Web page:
Clínica Planas’ Special Unit for Allergy Desensitisation was born with the aim of solving a problem left unresolved within the private sector: creating tolerance to foods and medicines considered essential to improving patients’ health and quality of life.
The medical team at this new unit is comprised of highly specialised professionals with the expertise to understand and analyse the patient’s immunological profile and, therefore, design a specific course of desensitisation treatment.
Already implemented within public healthcare, desensitisation is a treatment that ensures permanent tolerance towards medication - like insulin and chemotherapy - that is essential to the treatment of illnesses such as diabetes and cancer.
What is desensitisation?
Desensitisation involves administering a patient with a drug or food to which they are allergic. The process is complex and requires coordination from the specialised medical team. It does not entail removing the allergy altogether, but rather “tricking” the immune system into not triggering a reaction.
A personalised protocol
Patient personalisation is the motto of medicine No one person is the same as another. There are many factors - like age, gender, speed of development, intensity, and severity of symptoms - that create differences due to which you cannot design the same protocol for everyone. We must distinguish the patient who, upon consuming the given food or medicine, develops an oral allergy syndrome (OAS) and only feels an itch in the mouth, from the patient who suffers a sudden anaphylactic shock. It is generally acknowledged that the protocol used to address the problem will need to vary somewhat.
Duration and success of treatment
If the treatment is temporary, as is the case with chemotherapy (the cycles are generally every three weeks), the patterns of desensitisation will also be, until the oncologist finalises the course of treatment.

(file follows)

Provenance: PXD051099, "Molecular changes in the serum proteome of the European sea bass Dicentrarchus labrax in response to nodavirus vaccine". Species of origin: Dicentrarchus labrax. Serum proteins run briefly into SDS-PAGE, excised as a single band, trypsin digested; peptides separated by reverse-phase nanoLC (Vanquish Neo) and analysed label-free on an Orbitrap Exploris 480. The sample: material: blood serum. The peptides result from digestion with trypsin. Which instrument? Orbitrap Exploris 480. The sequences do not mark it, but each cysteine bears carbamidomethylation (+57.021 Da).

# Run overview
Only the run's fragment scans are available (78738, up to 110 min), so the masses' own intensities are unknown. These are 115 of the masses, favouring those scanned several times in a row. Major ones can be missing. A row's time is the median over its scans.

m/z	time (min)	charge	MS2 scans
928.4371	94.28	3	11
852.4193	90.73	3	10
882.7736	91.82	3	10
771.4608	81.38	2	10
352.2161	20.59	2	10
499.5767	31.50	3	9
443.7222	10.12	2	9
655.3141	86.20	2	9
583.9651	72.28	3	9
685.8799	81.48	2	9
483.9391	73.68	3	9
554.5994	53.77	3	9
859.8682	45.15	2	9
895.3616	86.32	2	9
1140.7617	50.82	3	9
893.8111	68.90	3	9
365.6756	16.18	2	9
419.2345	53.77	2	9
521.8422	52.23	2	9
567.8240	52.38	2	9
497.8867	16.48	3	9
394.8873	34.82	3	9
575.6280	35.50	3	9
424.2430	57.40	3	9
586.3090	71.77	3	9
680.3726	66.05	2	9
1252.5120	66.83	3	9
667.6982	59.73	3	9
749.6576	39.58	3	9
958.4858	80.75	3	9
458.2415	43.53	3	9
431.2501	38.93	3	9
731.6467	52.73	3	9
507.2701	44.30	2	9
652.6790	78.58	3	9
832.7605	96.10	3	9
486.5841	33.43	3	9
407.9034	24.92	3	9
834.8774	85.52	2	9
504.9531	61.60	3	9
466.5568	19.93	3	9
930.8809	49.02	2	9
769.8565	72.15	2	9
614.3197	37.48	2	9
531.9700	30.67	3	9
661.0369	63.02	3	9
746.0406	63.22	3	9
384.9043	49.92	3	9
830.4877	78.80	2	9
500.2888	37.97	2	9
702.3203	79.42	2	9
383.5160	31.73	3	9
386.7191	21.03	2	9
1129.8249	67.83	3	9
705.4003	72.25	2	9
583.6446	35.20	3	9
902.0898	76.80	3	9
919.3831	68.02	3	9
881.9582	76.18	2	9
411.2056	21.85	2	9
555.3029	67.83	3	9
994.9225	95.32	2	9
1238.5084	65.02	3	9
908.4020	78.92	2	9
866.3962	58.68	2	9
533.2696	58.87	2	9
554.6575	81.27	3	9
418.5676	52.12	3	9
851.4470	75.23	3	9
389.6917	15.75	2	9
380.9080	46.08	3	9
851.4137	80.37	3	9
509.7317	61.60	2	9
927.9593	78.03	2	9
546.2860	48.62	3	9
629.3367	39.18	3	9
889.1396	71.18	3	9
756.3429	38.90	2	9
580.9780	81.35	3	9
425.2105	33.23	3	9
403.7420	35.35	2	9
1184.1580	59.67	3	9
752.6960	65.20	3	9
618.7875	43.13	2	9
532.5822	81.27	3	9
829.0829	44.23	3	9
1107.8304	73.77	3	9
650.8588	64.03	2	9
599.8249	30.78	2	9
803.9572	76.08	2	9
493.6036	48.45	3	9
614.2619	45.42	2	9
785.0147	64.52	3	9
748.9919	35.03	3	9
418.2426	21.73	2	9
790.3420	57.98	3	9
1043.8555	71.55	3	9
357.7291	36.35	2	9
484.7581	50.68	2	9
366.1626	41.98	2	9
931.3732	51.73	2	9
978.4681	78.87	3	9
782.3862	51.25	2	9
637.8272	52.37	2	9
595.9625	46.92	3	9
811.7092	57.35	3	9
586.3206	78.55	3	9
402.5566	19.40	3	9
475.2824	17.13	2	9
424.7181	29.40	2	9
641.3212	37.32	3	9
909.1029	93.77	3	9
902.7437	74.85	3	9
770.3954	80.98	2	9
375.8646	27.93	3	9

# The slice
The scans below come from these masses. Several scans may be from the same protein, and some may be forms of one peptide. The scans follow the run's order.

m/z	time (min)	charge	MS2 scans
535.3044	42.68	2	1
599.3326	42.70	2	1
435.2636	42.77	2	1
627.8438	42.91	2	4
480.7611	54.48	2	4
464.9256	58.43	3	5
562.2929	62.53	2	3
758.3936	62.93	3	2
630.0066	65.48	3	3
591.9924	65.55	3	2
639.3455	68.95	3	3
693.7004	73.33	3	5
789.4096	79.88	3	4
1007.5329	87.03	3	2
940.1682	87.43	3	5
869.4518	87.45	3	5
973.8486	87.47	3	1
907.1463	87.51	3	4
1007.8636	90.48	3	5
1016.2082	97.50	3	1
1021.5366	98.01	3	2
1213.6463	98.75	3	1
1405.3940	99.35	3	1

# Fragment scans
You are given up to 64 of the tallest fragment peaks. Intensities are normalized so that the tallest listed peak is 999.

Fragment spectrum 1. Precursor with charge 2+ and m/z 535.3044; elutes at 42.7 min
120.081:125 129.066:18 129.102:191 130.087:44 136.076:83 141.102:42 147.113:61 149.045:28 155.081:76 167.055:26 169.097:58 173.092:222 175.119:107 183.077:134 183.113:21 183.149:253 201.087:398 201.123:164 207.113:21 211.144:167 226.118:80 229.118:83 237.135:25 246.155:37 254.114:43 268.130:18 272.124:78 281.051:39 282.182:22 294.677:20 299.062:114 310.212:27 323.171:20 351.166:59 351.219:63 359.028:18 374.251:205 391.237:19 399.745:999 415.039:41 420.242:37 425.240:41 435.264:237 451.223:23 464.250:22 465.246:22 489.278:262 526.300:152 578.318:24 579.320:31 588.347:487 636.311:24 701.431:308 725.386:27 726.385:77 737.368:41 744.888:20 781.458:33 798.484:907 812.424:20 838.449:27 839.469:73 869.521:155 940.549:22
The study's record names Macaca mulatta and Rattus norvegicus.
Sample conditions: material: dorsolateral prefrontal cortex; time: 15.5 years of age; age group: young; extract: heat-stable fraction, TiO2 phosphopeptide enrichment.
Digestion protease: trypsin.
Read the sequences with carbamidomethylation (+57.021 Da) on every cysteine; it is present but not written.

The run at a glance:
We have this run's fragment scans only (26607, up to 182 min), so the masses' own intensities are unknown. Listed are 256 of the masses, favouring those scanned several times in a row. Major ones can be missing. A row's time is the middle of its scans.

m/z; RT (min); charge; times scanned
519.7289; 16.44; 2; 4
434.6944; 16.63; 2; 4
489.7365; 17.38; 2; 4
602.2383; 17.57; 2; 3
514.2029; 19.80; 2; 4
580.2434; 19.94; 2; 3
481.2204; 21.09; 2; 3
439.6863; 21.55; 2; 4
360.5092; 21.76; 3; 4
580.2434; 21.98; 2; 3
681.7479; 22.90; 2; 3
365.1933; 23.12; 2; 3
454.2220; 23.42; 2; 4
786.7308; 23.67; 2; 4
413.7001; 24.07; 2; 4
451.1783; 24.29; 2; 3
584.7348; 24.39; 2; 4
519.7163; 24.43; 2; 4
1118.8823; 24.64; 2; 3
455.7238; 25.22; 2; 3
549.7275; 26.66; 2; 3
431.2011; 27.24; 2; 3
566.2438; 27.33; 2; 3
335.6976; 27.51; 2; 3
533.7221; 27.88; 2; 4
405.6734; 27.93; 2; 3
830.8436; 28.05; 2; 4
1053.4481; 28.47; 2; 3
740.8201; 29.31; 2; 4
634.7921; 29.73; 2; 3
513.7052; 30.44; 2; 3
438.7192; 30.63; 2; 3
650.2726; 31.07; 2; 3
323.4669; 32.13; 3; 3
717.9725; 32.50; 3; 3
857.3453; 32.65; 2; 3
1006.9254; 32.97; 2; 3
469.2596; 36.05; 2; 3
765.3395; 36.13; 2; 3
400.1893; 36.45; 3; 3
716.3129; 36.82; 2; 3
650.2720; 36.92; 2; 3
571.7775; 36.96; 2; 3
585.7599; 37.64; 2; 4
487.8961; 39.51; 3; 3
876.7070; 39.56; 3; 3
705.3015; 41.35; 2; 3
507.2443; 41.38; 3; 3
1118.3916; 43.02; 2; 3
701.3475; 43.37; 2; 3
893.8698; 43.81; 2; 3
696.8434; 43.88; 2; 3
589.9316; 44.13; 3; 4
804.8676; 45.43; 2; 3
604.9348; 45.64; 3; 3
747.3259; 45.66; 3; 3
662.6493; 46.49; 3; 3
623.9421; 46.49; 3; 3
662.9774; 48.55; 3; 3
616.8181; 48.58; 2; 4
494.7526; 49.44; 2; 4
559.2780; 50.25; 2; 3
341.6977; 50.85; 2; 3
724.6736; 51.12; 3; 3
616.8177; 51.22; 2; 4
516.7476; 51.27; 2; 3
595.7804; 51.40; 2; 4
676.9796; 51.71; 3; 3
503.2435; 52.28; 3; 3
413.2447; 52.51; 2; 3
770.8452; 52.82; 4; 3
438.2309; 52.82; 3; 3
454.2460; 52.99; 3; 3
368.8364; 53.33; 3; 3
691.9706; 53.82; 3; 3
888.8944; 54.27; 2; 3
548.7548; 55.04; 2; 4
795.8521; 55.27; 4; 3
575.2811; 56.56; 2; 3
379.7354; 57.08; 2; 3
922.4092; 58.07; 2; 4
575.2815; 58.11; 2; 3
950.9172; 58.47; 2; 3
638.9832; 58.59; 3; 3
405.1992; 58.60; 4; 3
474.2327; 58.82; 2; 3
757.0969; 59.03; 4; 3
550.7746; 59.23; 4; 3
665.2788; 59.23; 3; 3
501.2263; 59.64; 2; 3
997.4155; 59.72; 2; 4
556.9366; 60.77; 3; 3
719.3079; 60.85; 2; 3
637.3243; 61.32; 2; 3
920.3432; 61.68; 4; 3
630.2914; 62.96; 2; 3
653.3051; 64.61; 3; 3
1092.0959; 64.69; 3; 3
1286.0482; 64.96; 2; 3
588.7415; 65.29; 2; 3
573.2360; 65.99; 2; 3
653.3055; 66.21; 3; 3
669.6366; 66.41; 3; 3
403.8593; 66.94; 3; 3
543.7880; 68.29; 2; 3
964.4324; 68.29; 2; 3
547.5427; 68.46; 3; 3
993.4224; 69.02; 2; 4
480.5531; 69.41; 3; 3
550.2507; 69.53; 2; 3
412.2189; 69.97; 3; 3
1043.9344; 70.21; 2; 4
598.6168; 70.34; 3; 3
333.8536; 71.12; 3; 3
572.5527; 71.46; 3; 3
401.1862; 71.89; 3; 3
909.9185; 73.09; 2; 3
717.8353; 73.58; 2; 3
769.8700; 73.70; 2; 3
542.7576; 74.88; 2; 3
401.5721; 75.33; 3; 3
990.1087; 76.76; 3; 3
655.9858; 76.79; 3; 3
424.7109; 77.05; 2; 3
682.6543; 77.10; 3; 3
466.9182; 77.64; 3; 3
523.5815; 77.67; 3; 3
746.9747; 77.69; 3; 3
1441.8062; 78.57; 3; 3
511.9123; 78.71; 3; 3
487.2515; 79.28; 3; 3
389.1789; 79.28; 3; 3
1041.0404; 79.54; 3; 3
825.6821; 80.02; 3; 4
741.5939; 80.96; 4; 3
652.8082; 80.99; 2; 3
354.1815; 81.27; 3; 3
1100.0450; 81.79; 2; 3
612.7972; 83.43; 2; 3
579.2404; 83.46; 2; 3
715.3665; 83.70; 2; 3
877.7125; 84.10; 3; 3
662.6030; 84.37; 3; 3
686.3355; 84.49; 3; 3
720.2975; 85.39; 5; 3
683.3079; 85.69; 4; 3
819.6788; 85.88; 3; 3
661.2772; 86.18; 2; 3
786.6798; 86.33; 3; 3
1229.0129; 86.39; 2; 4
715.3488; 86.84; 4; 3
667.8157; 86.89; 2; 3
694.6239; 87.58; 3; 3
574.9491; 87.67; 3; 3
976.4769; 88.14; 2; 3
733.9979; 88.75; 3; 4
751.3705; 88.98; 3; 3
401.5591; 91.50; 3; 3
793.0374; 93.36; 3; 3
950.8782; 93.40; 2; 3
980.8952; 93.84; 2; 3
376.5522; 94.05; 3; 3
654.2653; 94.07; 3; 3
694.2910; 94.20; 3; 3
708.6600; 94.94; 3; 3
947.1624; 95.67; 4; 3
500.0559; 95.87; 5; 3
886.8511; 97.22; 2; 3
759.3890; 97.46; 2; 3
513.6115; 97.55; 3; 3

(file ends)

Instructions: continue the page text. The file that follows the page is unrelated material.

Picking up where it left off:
As regards foodstuffs, if, for example, it is a case of cow’s milk, the patient should, whilst also following the instructions of the allergist, drink recommended quantities of milk or its by-products on a daily basis and for their whole life, in order to keep the immunological memory at bay. According to experts, it is useful to have a yearly review in order to adapt the allergen dosage.
The success rate of the treatment, which is already carried out in the public sector, is very close to 100%, between 95 and 98%, depending on the experience of the allergological group that sets out the inclusion criteria.
Which illnesses benefit from desensitisation?
From frequent illnesses like vascular diseases or diabetes, to cancer and other increasingly prevalent and high-involvement immunological conditions.
In order to treat the latter, specialists such as rheumatologists, neurologists, gastroenterologists and dermatologists, among others, opt for medication based upon new drugs called “monoclonal antibodies”.
Rheumatoid arthritis and other rheumatic pathologies
• Psoriatic arthritis and other skin pathologies
• Crohn´s disease and other digestive pathologies
• Hepatitis C
• Disseminated lupus erythematosus and other autoimmune conditions
• Multiple sclerosis and other neurological conditions
• Acquired immunodeficiencies
• Coronary artery disease and vascular diseases
• Most common cancers (breast, bowel, prostate, lung, leukaemia and lymphomas) with an allergy to chemotherapeutic agents.
In terms of food desensitisation, following the relevant analysis and identification of the foodstuffs behind the allergy or intolerance, the appropriate desensitising therapy will be evaluated jointly with the patient, especially in cases of essential foods, or those which may pose a threat to life, such as eggs, milk, and LTP\\'s (defensive proteins) from fruits and vegetables, etc.